Mcclellan High School

What does all this mean? Staying in school pays off! The time and effort it takes to earn a high school diploma gives you a better chance of finding a well-paying job, and the cost of a college education pays over a lifetime.

At McClellan High School, we are committed to helping every student earn a degree. While we understand that college may not be the next step for all students, we do help all interested students get into college and apply for financial aid. Our goal is to help students succeed in a variety of post-secondary options. Tuition Fees: Income by Education Level (DataUpdate 2012) Posted by John on 08 – Education and Religion, 10 – Social Class, Education, Income

Education seems to be the answer to everything in the United States. When it comes to social problems or individual opportunities, we put a lot of faith in education to heal what ails us. Considering all the time and money we’ve invested, especially as students, we hope the return is worth it.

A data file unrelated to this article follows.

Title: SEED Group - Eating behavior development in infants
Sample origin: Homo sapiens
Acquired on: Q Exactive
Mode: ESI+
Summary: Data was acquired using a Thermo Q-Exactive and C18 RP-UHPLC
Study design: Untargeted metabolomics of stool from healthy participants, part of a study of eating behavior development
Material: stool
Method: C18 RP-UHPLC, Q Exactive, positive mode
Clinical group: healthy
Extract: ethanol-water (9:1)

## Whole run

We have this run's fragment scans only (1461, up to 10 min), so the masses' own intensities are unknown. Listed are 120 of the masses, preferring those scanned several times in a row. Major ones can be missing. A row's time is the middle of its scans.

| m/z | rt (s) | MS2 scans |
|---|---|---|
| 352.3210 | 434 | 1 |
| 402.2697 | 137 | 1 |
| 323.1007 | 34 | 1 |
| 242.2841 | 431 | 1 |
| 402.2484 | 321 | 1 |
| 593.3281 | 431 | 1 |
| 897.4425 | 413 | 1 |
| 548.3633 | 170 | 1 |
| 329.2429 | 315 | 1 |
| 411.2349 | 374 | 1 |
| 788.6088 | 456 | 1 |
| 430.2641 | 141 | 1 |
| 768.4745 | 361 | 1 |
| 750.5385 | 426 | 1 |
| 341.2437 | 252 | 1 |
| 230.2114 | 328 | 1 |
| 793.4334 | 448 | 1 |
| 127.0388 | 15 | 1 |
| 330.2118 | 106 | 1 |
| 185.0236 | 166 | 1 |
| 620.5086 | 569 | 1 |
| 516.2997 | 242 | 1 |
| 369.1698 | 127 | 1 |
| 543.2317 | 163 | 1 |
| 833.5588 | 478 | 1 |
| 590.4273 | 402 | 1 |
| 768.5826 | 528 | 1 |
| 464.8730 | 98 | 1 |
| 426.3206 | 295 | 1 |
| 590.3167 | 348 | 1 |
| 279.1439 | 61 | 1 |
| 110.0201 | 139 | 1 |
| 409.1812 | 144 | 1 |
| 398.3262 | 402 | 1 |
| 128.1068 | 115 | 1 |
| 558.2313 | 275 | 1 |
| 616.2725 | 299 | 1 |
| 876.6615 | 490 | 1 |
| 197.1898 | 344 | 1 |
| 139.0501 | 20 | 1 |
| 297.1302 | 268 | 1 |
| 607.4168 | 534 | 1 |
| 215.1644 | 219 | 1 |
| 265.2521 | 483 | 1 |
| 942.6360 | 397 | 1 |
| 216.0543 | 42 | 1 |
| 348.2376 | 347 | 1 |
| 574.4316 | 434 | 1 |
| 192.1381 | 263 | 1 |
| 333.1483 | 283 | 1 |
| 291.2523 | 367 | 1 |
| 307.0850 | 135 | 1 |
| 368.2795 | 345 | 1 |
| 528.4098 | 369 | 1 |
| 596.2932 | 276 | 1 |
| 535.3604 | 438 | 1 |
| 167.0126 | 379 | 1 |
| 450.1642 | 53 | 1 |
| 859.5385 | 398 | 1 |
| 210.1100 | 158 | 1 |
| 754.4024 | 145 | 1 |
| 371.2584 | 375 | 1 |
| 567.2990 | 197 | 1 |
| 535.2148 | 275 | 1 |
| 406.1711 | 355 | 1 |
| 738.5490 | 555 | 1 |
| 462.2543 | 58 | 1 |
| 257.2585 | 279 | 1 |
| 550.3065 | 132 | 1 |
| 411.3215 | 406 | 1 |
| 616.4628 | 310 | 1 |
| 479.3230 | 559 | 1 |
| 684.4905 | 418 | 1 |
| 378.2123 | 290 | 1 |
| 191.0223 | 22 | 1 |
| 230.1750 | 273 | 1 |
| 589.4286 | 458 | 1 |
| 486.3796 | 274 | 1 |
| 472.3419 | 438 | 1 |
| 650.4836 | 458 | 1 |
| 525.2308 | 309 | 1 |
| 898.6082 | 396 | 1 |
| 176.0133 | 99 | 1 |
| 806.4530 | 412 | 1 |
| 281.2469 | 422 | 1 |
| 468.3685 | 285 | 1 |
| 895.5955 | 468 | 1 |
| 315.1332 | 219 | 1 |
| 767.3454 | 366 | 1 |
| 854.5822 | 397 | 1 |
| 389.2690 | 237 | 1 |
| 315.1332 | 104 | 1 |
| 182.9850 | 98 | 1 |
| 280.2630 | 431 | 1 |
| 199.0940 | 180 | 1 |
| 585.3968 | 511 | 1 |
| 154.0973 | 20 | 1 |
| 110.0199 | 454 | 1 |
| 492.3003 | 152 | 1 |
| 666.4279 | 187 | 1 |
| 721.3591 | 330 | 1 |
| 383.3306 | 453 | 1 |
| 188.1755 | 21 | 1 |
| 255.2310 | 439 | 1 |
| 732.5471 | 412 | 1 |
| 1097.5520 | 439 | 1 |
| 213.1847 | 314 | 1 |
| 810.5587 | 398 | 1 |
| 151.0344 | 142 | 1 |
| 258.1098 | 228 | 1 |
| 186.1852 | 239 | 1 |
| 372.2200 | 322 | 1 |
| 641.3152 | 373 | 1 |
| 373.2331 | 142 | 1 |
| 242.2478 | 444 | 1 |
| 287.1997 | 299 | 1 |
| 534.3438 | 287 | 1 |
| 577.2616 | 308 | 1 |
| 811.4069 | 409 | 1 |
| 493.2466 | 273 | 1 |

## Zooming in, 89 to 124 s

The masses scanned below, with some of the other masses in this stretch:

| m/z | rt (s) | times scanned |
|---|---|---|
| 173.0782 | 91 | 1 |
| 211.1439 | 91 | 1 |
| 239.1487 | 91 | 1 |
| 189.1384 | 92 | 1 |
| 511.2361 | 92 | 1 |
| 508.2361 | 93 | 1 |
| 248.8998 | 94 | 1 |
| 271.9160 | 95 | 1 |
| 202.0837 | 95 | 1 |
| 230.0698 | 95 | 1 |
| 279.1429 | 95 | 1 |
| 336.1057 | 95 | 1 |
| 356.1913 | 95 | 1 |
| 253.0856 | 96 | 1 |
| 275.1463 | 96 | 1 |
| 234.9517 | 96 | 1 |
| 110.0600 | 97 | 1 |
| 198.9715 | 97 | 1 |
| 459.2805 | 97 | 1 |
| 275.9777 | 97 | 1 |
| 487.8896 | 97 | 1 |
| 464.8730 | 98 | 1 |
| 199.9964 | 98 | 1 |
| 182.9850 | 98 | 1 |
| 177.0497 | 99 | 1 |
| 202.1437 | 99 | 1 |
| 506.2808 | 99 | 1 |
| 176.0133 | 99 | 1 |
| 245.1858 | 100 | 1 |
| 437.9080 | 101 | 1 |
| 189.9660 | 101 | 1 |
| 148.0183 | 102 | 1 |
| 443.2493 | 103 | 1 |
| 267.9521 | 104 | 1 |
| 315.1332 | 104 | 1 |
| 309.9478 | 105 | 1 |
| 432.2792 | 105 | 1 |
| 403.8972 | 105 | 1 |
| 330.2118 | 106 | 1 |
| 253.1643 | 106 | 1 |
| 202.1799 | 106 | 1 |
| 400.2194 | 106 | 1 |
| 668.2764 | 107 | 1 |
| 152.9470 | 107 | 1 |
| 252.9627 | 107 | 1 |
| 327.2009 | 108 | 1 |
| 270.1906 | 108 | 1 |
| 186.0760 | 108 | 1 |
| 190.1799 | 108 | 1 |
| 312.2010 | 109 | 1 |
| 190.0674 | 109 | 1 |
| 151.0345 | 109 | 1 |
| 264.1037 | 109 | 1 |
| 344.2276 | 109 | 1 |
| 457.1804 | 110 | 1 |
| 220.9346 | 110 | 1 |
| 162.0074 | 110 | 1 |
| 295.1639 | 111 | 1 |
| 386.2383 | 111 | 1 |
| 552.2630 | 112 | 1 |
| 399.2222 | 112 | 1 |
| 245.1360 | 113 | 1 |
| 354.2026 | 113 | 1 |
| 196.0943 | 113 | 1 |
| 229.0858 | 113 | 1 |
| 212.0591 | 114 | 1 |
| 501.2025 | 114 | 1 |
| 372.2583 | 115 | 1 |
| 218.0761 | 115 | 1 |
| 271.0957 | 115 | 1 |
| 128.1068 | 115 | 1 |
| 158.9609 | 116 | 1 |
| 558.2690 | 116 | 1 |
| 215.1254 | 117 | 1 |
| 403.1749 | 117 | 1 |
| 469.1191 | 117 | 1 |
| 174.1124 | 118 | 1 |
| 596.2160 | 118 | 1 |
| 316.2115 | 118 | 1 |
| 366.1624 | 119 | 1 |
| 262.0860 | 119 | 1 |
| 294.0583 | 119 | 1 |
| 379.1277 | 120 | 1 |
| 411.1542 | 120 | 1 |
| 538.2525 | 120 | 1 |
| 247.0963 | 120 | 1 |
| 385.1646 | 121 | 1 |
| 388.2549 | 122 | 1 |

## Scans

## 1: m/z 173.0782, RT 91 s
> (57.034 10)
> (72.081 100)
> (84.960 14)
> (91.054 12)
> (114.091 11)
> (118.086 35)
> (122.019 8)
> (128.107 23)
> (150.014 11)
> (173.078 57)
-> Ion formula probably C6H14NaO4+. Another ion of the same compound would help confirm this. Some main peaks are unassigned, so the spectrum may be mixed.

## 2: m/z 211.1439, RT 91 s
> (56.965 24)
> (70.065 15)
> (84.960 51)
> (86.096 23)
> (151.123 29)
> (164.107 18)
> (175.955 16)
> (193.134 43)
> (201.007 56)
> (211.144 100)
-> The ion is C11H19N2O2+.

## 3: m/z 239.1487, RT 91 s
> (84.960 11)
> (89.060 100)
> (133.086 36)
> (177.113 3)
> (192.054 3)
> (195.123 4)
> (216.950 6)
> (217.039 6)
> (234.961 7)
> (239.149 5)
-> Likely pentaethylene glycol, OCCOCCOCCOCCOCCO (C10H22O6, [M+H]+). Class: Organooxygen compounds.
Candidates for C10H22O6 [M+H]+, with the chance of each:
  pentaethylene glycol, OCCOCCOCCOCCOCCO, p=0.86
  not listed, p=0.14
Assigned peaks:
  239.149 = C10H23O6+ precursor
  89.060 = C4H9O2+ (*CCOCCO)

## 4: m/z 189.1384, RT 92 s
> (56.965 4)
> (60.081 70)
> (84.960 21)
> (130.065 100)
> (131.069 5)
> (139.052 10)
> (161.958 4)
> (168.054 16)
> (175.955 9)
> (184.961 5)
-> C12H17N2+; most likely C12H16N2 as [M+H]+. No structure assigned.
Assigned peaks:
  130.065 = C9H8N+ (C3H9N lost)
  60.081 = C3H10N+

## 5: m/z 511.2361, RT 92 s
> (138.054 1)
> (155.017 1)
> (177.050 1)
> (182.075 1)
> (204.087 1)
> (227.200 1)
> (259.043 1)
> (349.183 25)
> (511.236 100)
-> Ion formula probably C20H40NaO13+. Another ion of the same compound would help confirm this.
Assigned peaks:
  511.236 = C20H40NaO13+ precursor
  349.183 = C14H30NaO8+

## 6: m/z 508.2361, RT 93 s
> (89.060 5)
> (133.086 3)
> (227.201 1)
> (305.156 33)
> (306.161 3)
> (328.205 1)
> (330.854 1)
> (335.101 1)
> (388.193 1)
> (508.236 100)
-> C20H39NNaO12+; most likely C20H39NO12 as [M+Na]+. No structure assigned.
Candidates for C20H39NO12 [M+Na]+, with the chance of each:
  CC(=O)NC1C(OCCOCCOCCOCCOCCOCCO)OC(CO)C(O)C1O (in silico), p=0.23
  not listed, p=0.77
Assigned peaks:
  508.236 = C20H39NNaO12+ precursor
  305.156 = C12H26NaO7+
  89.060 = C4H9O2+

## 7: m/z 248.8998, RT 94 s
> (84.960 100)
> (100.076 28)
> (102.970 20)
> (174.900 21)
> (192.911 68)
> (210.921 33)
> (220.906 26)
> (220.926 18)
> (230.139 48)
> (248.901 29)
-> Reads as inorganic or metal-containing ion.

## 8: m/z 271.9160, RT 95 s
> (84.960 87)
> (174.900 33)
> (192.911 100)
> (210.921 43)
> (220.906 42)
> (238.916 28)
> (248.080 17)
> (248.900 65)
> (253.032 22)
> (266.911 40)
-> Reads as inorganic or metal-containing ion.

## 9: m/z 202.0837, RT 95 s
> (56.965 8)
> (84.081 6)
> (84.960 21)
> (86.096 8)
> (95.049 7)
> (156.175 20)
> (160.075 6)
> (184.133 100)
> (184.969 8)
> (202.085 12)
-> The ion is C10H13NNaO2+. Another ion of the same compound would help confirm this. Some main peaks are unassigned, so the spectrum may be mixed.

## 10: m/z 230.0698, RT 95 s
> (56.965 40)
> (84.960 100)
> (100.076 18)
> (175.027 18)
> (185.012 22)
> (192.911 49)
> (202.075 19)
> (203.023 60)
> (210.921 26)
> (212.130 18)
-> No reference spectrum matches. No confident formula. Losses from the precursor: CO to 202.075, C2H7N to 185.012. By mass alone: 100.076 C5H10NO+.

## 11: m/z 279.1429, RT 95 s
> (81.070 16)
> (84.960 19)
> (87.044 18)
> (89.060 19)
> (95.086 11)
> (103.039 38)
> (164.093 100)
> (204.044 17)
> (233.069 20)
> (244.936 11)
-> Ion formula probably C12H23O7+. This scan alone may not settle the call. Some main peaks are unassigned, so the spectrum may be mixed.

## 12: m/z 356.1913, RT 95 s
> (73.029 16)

The good news for students who expect more education to lead to more income is that the latest data from the US Census Bureau shows a strong positive correlation: As the level of education increases, so does the average income.

Educational Attainment Drives Level Of Income